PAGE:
Fifty states, two levels of government, an incredibly complex tax code—you'd be hard-pressed to find a more tangled case study of bureaucracy than in the challenges that same sex couples face every April.
Filing income taxes at the state and federal levels gets tricky for a couple that isn't legally allowed to marry everywhere, and whose legitimate marriage in one state isn't grounds for recognition from the national government. Though President Obama recently ordered the Justice Department not to defend the Defense of Marriage Act (DOMA), the law stands, and will remain standing until it's successfully challenged in court. That means that for the time being, a homosexual couple wed in Vermont still can't file their federal income taxes as a married couple, even though they're allowed to file their state taxes that way.
What's more, the variety of partnership allowances for gay couples further complicates the matter. Certain states (California, New Jersey, Oregon) have banned same sex marriage in favor of civil unions and domestic partnerships, but still allow those couples who were joined in another state to file their state taxes as a unit. Then there's New York, which doesn't allow gay marriage, but recognizes and extends marriage rights to gay couples from out of state—then still doesn't let them file together.
"New York state has not changed any of their tax laws relevant to same sex couples, at least not for the 2010 filing season." said Tina Salandra, a CPA with experience filing same sex tax returns. For tax purposes, married gays in the state of New York aren't married at all. Contrast that with New Jersey's example: Salandra says the state actually requires every couple in a civil union to file as married; they don't even have the option to file single, as they're required to for their federal return.
"You either file 'married/civil union' or 'married filing separately/civil union filing separately," she explains. "It's actually neutral for the family bottom line."
The first step is to double check your state tax laws regarding same sex partners. The most obvious consequence of being allowed or forced to file together is that a couple's combined income could bump them into a collectively higher tax bracket than the one in which either individual would otherwise land—the "marriage penalty," as it's known.
That can only happen to gays at the local level, in states that permit joint filing. But Tina Salandra said that ultimately, a couple's state tax return isn't going to look remarkably different whether they file separately or not.
"States have such a narrow range of tax brackets—let's say five to nine percent—that there often isn't the same disparity for filing single or married as there is with federal tax return," she said. The difference gets more pronounced at the national level, where there's a wider range of tax rates.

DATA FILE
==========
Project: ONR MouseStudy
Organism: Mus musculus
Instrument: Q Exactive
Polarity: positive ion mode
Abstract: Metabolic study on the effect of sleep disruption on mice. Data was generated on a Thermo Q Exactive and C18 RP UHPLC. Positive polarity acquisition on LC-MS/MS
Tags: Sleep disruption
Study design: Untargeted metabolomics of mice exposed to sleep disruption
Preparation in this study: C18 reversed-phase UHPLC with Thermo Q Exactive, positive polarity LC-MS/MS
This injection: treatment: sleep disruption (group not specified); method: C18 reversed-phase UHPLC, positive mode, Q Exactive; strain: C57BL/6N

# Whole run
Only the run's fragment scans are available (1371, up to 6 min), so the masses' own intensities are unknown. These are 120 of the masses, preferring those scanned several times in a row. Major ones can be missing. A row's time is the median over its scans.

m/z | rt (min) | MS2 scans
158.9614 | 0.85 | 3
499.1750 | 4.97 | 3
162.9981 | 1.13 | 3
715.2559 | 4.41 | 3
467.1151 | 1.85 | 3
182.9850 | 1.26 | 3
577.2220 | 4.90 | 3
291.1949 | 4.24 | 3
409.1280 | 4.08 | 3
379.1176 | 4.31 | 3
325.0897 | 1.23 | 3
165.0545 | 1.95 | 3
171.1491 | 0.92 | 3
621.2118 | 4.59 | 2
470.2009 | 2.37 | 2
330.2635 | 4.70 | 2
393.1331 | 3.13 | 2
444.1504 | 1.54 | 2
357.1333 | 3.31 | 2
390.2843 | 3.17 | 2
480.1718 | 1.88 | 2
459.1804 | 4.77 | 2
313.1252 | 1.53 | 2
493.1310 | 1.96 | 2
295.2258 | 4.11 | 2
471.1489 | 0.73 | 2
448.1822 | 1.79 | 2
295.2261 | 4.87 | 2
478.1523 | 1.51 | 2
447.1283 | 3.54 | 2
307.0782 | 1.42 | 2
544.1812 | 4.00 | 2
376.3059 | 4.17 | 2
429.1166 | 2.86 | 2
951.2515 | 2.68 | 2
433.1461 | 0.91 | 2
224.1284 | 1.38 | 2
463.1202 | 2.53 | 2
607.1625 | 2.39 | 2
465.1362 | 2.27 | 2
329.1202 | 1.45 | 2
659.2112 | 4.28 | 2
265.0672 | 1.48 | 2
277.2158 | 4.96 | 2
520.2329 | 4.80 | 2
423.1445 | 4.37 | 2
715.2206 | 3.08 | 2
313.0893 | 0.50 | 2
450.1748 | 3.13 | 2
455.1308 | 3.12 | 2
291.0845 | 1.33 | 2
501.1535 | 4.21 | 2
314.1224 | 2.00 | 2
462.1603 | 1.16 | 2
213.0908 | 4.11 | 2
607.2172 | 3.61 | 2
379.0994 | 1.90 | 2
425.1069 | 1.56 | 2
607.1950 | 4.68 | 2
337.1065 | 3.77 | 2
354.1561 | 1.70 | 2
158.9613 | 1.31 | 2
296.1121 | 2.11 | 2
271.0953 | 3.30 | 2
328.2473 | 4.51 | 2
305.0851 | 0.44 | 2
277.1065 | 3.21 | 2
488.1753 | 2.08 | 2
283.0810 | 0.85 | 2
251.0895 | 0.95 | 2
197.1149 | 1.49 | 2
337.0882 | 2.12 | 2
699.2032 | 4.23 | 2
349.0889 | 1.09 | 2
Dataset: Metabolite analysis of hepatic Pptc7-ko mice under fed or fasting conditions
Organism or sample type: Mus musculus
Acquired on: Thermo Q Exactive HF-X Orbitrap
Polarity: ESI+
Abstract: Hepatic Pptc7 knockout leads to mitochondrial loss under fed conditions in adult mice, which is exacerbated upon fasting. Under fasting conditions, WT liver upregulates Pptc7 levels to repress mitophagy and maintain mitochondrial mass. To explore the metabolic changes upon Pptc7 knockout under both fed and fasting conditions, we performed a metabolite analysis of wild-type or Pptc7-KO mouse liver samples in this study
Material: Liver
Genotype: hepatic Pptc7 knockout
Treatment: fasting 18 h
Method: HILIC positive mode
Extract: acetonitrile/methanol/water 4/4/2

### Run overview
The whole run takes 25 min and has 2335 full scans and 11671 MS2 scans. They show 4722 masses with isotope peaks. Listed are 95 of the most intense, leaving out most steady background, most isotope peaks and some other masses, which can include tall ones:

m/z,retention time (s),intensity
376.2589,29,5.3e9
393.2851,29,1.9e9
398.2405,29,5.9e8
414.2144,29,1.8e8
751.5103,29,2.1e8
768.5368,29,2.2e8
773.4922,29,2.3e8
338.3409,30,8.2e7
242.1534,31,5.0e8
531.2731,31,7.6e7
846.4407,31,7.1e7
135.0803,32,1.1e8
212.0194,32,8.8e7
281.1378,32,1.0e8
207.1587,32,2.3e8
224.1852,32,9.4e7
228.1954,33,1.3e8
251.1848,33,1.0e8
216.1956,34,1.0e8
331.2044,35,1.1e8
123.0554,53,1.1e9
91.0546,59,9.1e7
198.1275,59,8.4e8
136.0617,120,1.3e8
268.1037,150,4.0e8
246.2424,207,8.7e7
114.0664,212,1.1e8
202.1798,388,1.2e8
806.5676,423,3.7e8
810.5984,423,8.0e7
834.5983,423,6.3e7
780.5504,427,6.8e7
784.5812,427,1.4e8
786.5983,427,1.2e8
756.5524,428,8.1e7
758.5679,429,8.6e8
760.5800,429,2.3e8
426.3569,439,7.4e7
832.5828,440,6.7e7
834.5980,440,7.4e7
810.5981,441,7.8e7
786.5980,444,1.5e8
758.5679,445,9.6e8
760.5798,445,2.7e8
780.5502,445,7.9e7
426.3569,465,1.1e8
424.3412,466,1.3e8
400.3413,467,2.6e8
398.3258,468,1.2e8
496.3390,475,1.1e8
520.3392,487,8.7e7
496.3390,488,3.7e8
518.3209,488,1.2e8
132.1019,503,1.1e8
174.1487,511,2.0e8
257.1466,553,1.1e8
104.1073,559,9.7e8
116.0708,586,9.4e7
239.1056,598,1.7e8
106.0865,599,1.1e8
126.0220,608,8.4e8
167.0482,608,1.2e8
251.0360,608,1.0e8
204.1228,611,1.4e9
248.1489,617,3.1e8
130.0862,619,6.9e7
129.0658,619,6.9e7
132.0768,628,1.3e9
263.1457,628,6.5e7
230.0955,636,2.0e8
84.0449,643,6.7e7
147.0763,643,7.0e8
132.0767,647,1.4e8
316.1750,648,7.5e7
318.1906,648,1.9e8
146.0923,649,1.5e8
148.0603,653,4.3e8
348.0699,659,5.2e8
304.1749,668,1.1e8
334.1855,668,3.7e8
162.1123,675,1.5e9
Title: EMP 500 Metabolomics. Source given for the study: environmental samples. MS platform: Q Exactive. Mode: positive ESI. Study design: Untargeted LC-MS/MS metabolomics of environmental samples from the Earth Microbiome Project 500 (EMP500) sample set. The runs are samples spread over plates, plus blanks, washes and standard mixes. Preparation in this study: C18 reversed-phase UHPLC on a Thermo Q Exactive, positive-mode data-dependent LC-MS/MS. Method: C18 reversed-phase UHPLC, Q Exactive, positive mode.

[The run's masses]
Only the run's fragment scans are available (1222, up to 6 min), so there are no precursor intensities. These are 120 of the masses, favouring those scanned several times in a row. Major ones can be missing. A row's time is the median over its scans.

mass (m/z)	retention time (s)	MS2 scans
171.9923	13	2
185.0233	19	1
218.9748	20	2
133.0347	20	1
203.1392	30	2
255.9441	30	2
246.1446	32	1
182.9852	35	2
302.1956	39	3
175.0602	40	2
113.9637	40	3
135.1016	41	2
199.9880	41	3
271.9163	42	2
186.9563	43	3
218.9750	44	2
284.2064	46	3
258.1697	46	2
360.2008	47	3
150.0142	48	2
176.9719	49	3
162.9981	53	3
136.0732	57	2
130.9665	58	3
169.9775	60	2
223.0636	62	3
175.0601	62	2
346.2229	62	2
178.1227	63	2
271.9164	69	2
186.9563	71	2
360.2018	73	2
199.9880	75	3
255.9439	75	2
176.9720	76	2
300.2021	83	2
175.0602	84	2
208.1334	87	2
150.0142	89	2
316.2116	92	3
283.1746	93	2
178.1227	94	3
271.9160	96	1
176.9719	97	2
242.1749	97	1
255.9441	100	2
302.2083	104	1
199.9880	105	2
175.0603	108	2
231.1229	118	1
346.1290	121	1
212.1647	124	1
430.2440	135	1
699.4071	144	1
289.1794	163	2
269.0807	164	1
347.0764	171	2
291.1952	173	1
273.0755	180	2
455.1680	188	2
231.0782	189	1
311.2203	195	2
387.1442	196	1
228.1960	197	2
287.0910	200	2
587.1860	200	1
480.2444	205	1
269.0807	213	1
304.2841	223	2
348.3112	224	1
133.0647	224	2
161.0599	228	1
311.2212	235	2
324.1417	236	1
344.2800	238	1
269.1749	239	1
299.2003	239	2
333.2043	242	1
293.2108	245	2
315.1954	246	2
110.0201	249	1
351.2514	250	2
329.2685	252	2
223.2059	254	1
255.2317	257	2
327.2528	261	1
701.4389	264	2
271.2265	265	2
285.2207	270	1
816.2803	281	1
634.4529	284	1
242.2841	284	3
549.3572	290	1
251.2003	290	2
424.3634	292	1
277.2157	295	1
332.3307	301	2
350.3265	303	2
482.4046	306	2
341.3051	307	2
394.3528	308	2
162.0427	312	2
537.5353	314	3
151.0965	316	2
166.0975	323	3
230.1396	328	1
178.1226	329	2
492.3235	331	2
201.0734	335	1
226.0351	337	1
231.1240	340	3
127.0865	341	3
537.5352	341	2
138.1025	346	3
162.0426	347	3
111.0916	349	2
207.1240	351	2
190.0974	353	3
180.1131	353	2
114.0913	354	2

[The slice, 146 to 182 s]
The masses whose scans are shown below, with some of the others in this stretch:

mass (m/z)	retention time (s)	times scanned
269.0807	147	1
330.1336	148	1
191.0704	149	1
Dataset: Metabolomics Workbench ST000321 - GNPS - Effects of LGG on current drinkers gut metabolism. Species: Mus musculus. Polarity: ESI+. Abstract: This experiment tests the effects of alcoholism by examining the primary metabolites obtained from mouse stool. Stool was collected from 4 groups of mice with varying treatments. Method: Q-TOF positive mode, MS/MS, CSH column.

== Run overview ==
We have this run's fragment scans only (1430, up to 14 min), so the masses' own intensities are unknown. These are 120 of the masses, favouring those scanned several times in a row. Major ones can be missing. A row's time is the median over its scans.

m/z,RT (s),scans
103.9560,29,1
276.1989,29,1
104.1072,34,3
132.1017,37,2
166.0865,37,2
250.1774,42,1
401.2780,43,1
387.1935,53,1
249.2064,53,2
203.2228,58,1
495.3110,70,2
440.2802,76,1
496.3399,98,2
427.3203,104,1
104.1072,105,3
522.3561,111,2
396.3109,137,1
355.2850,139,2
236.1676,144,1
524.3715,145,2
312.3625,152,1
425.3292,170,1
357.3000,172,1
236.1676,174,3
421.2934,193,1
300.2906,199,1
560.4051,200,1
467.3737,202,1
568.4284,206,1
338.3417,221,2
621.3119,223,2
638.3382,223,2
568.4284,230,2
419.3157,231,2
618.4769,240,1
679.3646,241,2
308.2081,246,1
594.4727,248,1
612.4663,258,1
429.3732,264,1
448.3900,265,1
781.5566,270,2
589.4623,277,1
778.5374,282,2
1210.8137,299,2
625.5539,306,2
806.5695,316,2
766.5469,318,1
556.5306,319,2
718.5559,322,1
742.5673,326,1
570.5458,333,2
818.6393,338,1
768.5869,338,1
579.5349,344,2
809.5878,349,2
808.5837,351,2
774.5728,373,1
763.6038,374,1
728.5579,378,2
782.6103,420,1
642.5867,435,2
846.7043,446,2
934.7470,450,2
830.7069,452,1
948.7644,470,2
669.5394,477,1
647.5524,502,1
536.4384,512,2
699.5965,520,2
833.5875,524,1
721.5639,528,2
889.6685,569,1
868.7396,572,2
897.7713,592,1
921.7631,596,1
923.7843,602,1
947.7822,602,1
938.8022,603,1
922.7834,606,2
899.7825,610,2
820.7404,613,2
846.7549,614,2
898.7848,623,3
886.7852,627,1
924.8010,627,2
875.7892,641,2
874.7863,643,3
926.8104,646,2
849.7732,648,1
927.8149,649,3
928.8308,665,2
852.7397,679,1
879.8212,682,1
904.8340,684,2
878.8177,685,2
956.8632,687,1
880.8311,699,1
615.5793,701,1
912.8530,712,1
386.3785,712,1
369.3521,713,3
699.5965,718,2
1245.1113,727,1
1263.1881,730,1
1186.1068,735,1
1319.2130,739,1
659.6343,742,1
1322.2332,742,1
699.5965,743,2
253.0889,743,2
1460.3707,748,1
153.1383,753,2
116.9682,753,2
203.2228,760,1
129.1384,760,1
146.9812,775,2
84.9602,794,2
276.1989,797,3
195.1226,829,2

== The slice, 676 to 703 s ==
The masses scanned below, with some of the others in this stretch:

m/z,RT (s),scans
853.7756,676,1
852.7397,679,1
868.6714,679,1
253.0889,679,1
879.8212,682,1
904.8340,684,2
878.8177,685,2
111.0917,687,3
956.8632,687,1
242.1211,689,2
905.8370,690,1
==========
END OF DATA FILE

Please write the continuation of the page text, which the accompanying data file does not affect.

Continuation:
Salandra fielded several questions regarding specific situations and provisions in the federal tax code. Right off the bat, gay couples shouldn't even think about filing their federal taxes jointly; fraudulent statements constitute a felony. For the finer points of financial maneuvering, here's what Salandra had to offer:
→ If you co-own property, can both homeowners get the mortgage interest deduction?
You can both get the mortgage interest deduction so long as you are both legally liable for the mortgage debt. You can allocate that interest any way you like within couple: split it 100-0, 90-10, 60-40, etc.
→ What if one partner stays home with child while other works? in a marriage, working spouse can take a dependent deduction for stay-at home spouse. can one aprtner be deemed as dependent?
Possibly. A partner can be deemed a "dependent other" if the working partner and taxpayer provides more than 50 percent of their support and the nonworking partner earns less than $3,650—the dependent exemption. That figure doesn't just have to be wage income; it includes interest, dividends, capital gains; none of that can exceed $3,650.
→ Could a same sex couple form an LLC, or incorporate legally, and then file corporate taxes? Treat your relationship as a business?
That's a very complex question, and depends on a lot. You can certainly form a corporation and put your jointly held assets in there, but some other complexities that could be negative. I wouldn't be able to answer that without knowing a lot of other information.
→ What if one partner makes more than the other, but it all goes into the same pot? Do you have to worry about the $13,000 gift tax limit?
There's a temporary tax law in place that allows a lifetime exemption of $5 million through the end of 2013. That's a new law that came into play January 1, 2011. That's an opportunity I see for same sex couples to gift half an apartment that one owned before they got together, half a brokerage account, etc., to make things a little more level in the relationship.
→ It's too late to change aspects of co-ownership or financial responsibilities for their 2010 return, but what can people do in the coming year to make it easier to file their 2011 taxes?
They should combine their assets legally, make sure they're both on the deed of their home and liable for the mortgage, and should have joint bank accounts. Likewise, if possible in the state they're in, if they have children, they should make sure to both be legal parents, whether they're adopted or biological.
However and wherever you file, tax day is April 18th this year. Same sex couples with questions can turn to specialists like Lambda Legal, Salandra's Numerical LLC, and the planning firm Christopher Street Financial.